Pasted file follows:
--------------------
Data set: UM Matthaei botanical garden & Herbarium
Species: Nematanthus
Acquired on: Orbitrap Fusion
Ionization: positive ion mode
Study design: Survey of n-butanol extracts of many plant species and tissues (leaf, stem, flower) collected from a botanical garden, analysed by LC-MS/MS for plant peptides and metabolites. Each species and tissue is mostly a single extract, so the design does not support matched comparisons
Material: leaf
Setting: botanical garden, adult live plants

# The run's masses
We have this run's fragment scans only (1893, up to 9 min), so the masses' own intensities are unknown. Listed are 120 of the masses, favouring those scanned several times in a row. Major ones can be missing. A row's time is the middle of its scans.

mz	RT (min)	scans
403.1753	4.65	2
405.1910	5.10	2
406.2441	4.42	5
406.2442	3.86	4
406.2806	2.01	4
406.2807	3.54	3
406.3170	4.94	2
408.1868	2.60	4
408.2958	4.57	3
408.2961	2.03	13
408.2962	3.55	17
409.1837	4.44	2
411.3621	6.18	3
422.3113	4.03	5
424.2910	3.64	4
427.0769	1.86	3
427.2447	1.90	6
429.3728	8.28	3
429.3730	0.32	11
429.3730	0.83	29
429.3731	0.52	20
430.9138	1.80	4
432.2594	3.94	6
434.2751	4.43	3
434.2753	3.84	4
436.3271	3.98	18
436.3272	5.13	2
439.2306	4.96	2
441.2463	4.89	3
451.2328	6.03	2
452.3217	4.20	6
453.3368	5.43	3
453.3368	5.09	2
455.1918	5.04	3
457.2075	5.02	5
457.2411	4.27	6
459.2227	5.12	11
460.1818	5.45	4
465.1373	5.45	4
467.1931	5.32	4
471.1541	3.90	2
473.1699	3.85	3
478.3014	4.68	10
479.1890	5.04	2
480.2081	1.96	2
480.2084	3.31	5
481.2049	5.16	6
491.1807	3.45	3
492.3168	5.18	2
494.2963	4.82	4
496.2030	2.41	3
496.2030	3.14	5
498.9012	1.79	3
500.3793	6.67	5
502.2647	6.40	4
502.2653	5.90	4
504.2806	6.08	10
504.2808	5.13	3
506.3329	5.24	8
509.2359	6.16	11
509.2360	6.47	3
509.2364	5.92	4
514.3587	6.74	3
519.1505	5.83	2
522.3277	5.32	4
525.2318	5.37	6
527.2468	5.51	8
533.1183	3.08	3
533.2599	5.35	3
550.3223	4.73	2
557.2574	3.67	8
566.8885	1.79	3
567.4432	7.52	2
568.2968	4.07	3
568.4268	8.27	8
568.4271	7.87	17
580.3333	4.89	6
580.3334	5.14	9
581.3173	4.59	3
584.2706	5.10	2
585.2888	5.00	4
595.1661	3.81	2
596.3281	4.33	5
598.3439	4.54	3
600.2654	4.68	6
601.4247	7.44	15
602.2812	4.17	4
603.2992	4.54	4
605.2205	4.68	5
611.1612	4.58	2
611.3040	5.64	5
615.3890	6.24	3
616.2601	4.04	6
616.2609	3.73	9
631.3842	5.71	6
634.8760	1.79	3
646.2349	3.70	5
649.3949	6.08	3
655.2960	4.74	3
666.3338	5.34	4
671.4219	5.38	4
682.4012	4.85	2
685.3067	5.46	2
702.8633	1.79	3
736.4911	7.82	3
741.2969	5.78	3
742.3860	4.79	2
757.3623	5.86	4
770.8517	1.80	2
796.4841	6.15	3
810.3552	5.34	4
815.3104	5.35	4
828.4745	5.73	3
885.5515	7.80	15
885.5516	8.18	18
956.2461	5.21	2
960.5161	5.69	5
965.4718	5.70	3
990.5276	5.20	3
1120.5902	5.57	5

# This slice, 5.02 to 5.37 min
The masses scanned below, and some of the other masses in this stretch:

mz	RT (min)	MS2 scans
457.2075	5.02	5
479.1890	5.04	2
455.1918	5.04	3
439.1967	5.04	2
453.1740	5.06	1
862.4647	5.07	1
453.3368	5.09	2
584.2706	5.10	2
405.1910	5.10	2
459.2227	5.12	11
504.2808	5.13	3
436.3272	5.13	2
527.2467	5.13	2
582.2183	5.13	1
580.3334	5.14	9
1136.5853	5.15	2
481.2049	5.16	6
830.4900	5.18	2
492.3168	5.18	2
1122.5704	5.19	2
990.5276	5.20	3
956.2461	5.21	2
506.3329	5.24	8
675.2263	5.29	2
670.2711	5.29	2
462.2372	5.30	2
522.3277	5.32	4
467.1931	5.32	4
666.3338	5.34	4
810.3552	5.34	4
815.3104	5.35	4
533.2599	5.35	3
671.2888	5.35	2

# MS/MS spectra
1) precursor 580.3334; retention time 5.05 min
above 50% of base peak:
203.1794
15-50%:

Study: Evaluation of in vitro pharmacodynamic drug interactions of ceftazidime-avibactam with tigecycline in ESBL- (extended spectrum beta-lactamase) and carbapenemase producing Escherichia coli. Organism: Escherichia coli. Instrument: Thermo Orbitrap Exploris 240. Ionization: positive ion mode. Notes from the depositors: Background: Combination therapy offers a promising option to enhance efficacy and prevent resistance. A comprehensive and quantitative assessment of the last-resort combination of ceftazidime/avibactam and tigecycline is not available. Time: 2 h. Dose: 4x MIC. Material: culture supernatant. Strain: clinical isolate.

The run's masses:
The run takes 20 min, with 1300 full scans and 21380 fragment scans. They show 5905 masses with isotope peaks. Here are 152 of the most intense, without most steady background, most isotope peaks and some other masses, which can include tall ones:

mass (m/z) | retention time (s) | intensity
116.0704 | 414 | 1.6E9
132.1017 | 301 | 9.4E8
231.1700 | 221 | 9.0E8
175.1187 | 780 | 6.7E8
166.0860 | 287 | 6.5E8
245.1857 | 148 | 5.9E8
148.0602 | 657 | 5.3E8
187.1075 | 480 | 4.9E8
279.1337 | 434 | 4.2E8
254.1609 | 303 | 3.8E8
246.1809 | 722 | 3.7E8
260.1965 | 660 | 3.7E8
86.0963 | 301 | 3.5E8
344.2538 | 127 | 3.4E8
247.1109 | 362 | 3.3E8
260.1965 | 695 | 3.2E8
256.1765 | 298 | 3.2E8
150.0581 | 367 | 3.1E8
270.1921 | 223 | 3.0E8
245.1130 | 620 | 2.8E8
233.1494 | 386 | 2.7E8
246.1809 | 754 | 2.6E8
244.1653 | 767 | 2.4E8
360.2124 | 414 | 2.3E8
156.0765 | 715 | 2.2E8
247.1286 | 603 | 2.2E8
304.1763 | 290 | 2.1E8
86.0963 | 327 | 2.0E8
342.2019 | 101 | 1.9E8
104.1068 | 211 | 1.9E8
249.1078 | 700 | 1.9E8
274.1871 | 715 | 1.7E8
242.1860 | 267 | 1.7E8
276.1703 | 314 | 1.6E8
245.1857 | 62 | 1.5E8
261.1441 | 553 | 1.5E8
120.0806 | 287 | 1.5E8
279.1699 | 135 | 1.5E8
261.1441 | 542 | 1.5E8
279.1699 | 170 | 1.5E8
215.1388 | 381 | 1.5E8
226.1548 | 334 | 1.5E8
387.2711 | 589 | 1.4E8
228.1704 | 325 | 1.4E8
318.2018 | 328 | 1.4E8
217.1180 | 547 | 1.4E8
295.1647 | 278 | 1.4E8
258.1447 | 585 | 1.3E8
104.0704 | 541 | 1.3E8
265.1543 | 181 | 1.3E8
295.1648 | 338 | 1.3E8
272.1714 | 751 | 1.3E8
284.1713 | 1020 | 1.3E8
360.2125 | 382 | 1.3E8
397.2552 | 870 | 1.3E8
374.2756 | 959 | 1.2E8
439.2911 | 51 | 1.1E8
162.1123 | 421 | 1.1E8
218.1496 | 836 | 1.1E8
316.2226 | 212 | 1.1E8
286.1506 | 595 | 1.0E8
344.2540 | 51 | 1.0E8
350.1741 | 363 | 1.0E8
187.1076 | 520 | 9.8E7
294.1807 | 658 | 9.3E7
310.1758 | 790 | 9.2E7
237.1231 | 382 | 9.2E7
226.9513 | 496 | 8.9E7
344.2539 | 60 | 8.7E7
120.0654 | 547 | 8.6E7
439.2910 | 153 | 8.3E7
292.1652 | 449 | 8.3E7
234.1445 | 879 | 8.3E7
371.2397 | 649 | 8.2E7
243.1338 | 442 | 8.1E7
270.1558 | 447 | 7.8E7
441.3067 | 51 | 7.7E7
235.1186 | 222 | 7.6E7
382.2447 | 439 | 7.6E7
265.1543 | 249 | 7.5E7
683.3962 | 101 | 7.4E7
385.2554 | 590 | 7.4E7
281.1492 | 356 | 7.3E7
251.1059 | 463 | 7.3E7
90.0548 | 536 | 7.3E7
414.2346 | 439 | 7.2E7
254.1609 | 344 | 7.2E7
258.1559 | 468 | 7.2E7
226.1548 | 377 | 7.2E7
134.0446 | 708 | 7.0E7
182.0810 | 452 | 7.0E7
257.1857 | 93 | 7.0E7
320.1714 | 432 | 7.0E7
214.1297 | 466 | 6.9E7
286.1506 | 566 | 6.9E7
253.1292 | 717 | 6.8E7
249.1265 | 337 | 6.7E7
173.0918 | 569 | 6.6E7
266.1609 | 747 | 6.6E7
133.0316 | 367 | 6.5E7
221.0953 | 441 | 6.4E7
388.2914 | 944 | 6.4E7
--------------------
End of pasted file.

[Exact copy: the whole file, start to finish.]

Data set: UM Matthaei botanical garden & Herbarium
Species: Nematanthus
Acquired on: Orbitrap Fusion
Ionization: positive ion mode
Study design: Survey of n-butanol extracts of many plant species and tissues (leaf, stem, flower) collected from a botanical garden, analysed by LC-MS/MS for plant peptides and metabolites. Each species and tissue is mostly a single extract, so the design does not support matched comparisons
Material: leaf
Setting: botanical garden, adult live plants

# The run's masses
We have this run's fragment scans only (1893, up to 9 min), so the masses' own intensities are unknown. Listed are 120 of the masses, favouring those scanned several times in a row. Major ones can be missing. A row's time is the middle of its scans.

mz	RT (min)	scans
403.1753	4.65	2
405.1910	5.10	2
406.2441	4.42	5
406.2442	3.86	4
406.2806	2.01	4
406.2807	3.54	3
406.3170	4.94	2
408.1868	2.60	4
408.2958	4.57	3
408.2961	2.03	13
408.2962	3.55	17
409.1837	4.44	2
411.3621	6.18	3
422.3113	4.03	5
424.2910	3.64	4
427.0769	1.86	3
427.2447	1.90	6
429.3728	8.28	3
429.3730	0.32	11
429.3730	0.83	29
429.3731	0.52	20
430.9138	1.80	4
432.2594	3.94	6
434.2751	4.43	3
434.2753	3.84	4
436.3271	3.98	18
436.3272	5.13	2
439.2306	4.96	2
441.2463	4.89	3
451.2328	6.03	2
452.3217	4.20	6
453.3368	5.43	3
453.3368	5.09	2
455.1918	5.04	3
457.2075	5.02	5
457.2411	4.27	6
459.2227	5.12	11
460.1818	5.45	4
465.1373	5.45	4
467.1931	5.32	4
471.1541	3.90	2
473.1699	3.85	3
478.3014	4.68	10
479.1890	5.04	2
480.2081	1.96	2
480.2084	3.31	5
481.2049	5.16	6
491.1807	3.45	3
492.3168	5.18	2
494.2963	4.82	4
496.2030	2.41	3
496.2030	3.14	5
498.9012	1.79	3
500.3793	6.67	5
502.2647	6.40	4
502.2653	5.90	4
504.2806	6.08	10
504.2808	5.13	3
506.3329	5.24	8
509.2359	6.16	11
509.2360	6.47	3
509.2364	5.92	4
514.3587	6.74	3
519.1505	5.83	2
522.3277	5.32	4
525.2318	5.37	6
527.2468	5.51	8
533.1183	3.08	3
533.2599	5.35	3
550.3223	4.73	2
557.2574	3.67	8
566.8885	1.79	3
567.4432	7.52	2
568.2968	4.07	3
568.4268	8.27	8
568.4271	7.87	17
580.3333	4.89	6
580.3334	5.14	9
581.3173	4.59	3
584.2706	5.10	2
585.2888	5.00	4
595.1661	3.81	2
596.3281	4.33	5
598.3439	4.54	3
600.2654	4.68	6
601.4247	7.44	15
602.2812	4.17	4
603.2992	4.54	4
605.2205	4.68	5
611.1612	4.58	2
611.3040	5.64	5
615.3890	6.24	3
616.2601	4.04	6
616.2609	3.73	9
631.3842	5.71	6
634.8760	1.79	3
646.2349	3.70	5
649.3949	6.08	3
655.2960	4.74	3
666.3338	5.34	4
671.4219	5.38	4
682.4012	4.85	2
685.3067	5.46	2
702.8633	1.79	3
736.4911	7.82	3
741.2969	5.78	3
742.3860	4.79	2
757.3623	5.86	4
770.8517	1.80	2
796.4841	6.15	3
810.3552	5.34	4
815.3104	5.35	4
828.4745	5.73	3
885.5515	7.80	15
885.5516	8.18	18
956.2461	5.21	2
960.5161	5.69	5
965.4718	5.70	3
990.5276	5.20	3
1120.5902	5.57	5

# This slice, 5.02 to 5.37 min
The masses scanned below, and some of the other masses in this stretch:

mz	RT (min)	MS2 scans
457.2075	5.02	5
479.1890	5.04	2
455.1918	5.04	3
439.1967	5.04	2
453.1740	5.06	1
862.4647	5.07	1
453.3368	5.09	2
584.2706	5.10	2
405.1910	5.10	2
459.2227	5.12	11
504.2808	5.13	3
436.3272	5.13	2
527.2467	5.13	2
582.2183	5.13	1
580.3334	5.14	9
1136.5853	5.15	2
481.2049	5.16	6
830.4900	5.18	2
492.3168	5.18	2
1122.5704	5.19	2
990.5276	5.20	3
956.2461	5.21	2
506.3329	5.24	8
675.2263	5.29	2
670.2711	5.29	2
462.2372	5.30	2
522.3277	5.32	4
467.1931	5.32	4
666.3338	5.34	4
810.3552	5.34	4
815.3104	5.35	4
533.2599	5.35	3
671.2888	5.35	2

# MS/MS spectra
1) precursor 580.3334; retention time 5.05 min
above 50% of base peak:
203.1794
15-50%:

Study: Evaluation of in vitro pharmacodynamic drug interactions of ceftazidime-avibactam with tigecycline in ESBL- (extended spectrum beta-lactamase) and carbapenemase producing Escherichia coli. Organism: Escherichia coli. Instrument: Thermo Orbitrap Exploris 240. Ionization: positive ion mode. Notes from the depositors: Background: Combination therapy offers a promising option to enhance efficacy and prevent resistance. A comprehensive and quantitative assessment of the last-resort combination of ceftazidime/avibactam and tigecycline is not available. Time: 2 h. Dose: 4x MIC. Material: culture supernatant. Strain: clinical isolate.

The run's masses:
The run takes 20 min, with 1300 full scans and 21380 fragment scans. They show 5905 masses with isotope peaks. Here are 152 of the most intense, without most steady background, most isotope peaks and some other masses, which can include tall ones:

mass (m/z) | retention time (s) | intensity
116.0704 | 414 | 1.6E9
132.1017 | 301 | 9.4E8
231.1700 | 221 | 9.0E8
175.1187 | 780 | 6.7E8
166.0860 | 287 | 6.5E8
245.1857 | 148 | 5.9E8
148.0602 | 657 | 5.3E8
187.1075 | 480 | 4.9E8
279.1337 | 434 | 4.2E8
254.1609 | 303 | 3.8E8
246.1809 | 722 | 3.7E8
260.1965 | 660 | 3.7E8
86.0963 | 301 | 3.5E8
344.2538 | 127 | 3.4E8
247.1109 | 362 | 3.3E8
260.1965 | 695 | 3.2E8
256.1765 | 298 | 3.2E8
150.0581 | 367 | 3.1E8
270.1921 | 223 | 3.0E8
245.1130 | 620 | 2.8E8
233.1494 | 386 | 2.7E8
246.1809 | 754 | 2.6E8
244.1653 | 767 | 2.4E8
360.2124 | 414 | 2.3E8
156.0765 | 715 | 2.2E8
247.1286 | 603 | 2.2E8
304.1763 | 290 | 2.1E8
86.0963 | 327 | 2.0E8
342.2019 | 101 | 1.9E8
104.1068 | 211 | 1.9E8
249.1078 | 700 | 1.9E8
274.1871 | 715 | 1.7E8
242.1860 | 267 | 1.7E8
276.1703 | 314 | 1.6E8
245.1857 | 62 | 1.5E8
261.1441 | 553 | 1.5E8
120.0806 | 287 | 1.5E8
279.1699 | 135 | 1.5E8
261.1441 | 542 | 1.5E8
279.1699 | 170 | 1.5E8
215.1388 | 381 | 1.5E8
226.1548 | 334 | 1.5E8
387.2711 | 589 | 1.4E8
228.1704 | 325 | 1.4E8
318.2018 | 328 | 1.4E8
217.1180 | 547 | 1.4E8
295.1647 | 278 | 1.4E8
258.1447 | 585 | 1.3E8
104.0704 | 541 | 1.3E8
265.1543 | 181 | 1.3E8
295.1648 | 338 | 1.3E8
272.1714 | 751 | 1.3E8
284.1713 | 1020 | 1.3E8
360.2125 | 382 | 1.3E8
397.2552 | 870 | 1.3E8
374.2756 | 959 | 1.2E8
439.2911 | 51 | 1.1E8
162.1123 | 421 | 1.1E8
218.1496 | 836 | 1.1E8
316.2226 | 212 | 1.1E8
286.1506 | 595 | 1.0E8
344.2540 | 51 | 1.0E8
350.1741 | 363 | 1.0E8
187.1076 | 520 | 9.8E7
294.1807 | 658 | 9.3E7
310.1758 | 790 | 9.2E7
237.1231 | 382 | 9.2E7
226.9513 | 496 | 8.9E7
344.2539 | 60 | 8.7E7
120.0654 | 547 | 8.6E7
439.2910 | 153 | 8.3E7
292.1652 | 449 | 8.3E7
234.1445 | 879 | 8.3E7
371.2397 | 649 | 8.2E7
243.1338 | 442 | 8.1E7
270.1558 | 447 | 7.8E7
441.3067 | 51 | 7.7E7
235.1186 | 222 | 7.6E7
382.2447 | 439 | 7.6E7
265.1543 | 249 | 7.5E7
683.3962 | 101 | 7.4E7
385.2554 | 590 | 7.4E7
281.1492 | 356 | 7.3E7
251.1059 | 463 | 7.3E7
90.0548 | 536 | 7.3E7
414.2346 | 439 | 7.2E7
254.1609 | 344 | 7.2E7
258.1559 | 468 | 7.2E7
226.1548 | 377 | 7.2E7
134.0446 | 708 | 7.0E7
182.0810 | 452 | 7.0E7
257.1857 | 93 | 7.0E7
320.1714 | 432 | 7.0E7
214.1297 | 466 | 6.9E7
286.1506 | 566 | 6.9E7
253.1292 | 717 | 6.8E7
249.1265 | 337 | 6.7E7
173.0918 | 569 | 6.6E7
266.1609 | 747 | 6.6E7
133.0316 | 367 | 6.5E7
221.0953 | 441 | 6.4E7
388.2914 | 944 | 6.4E7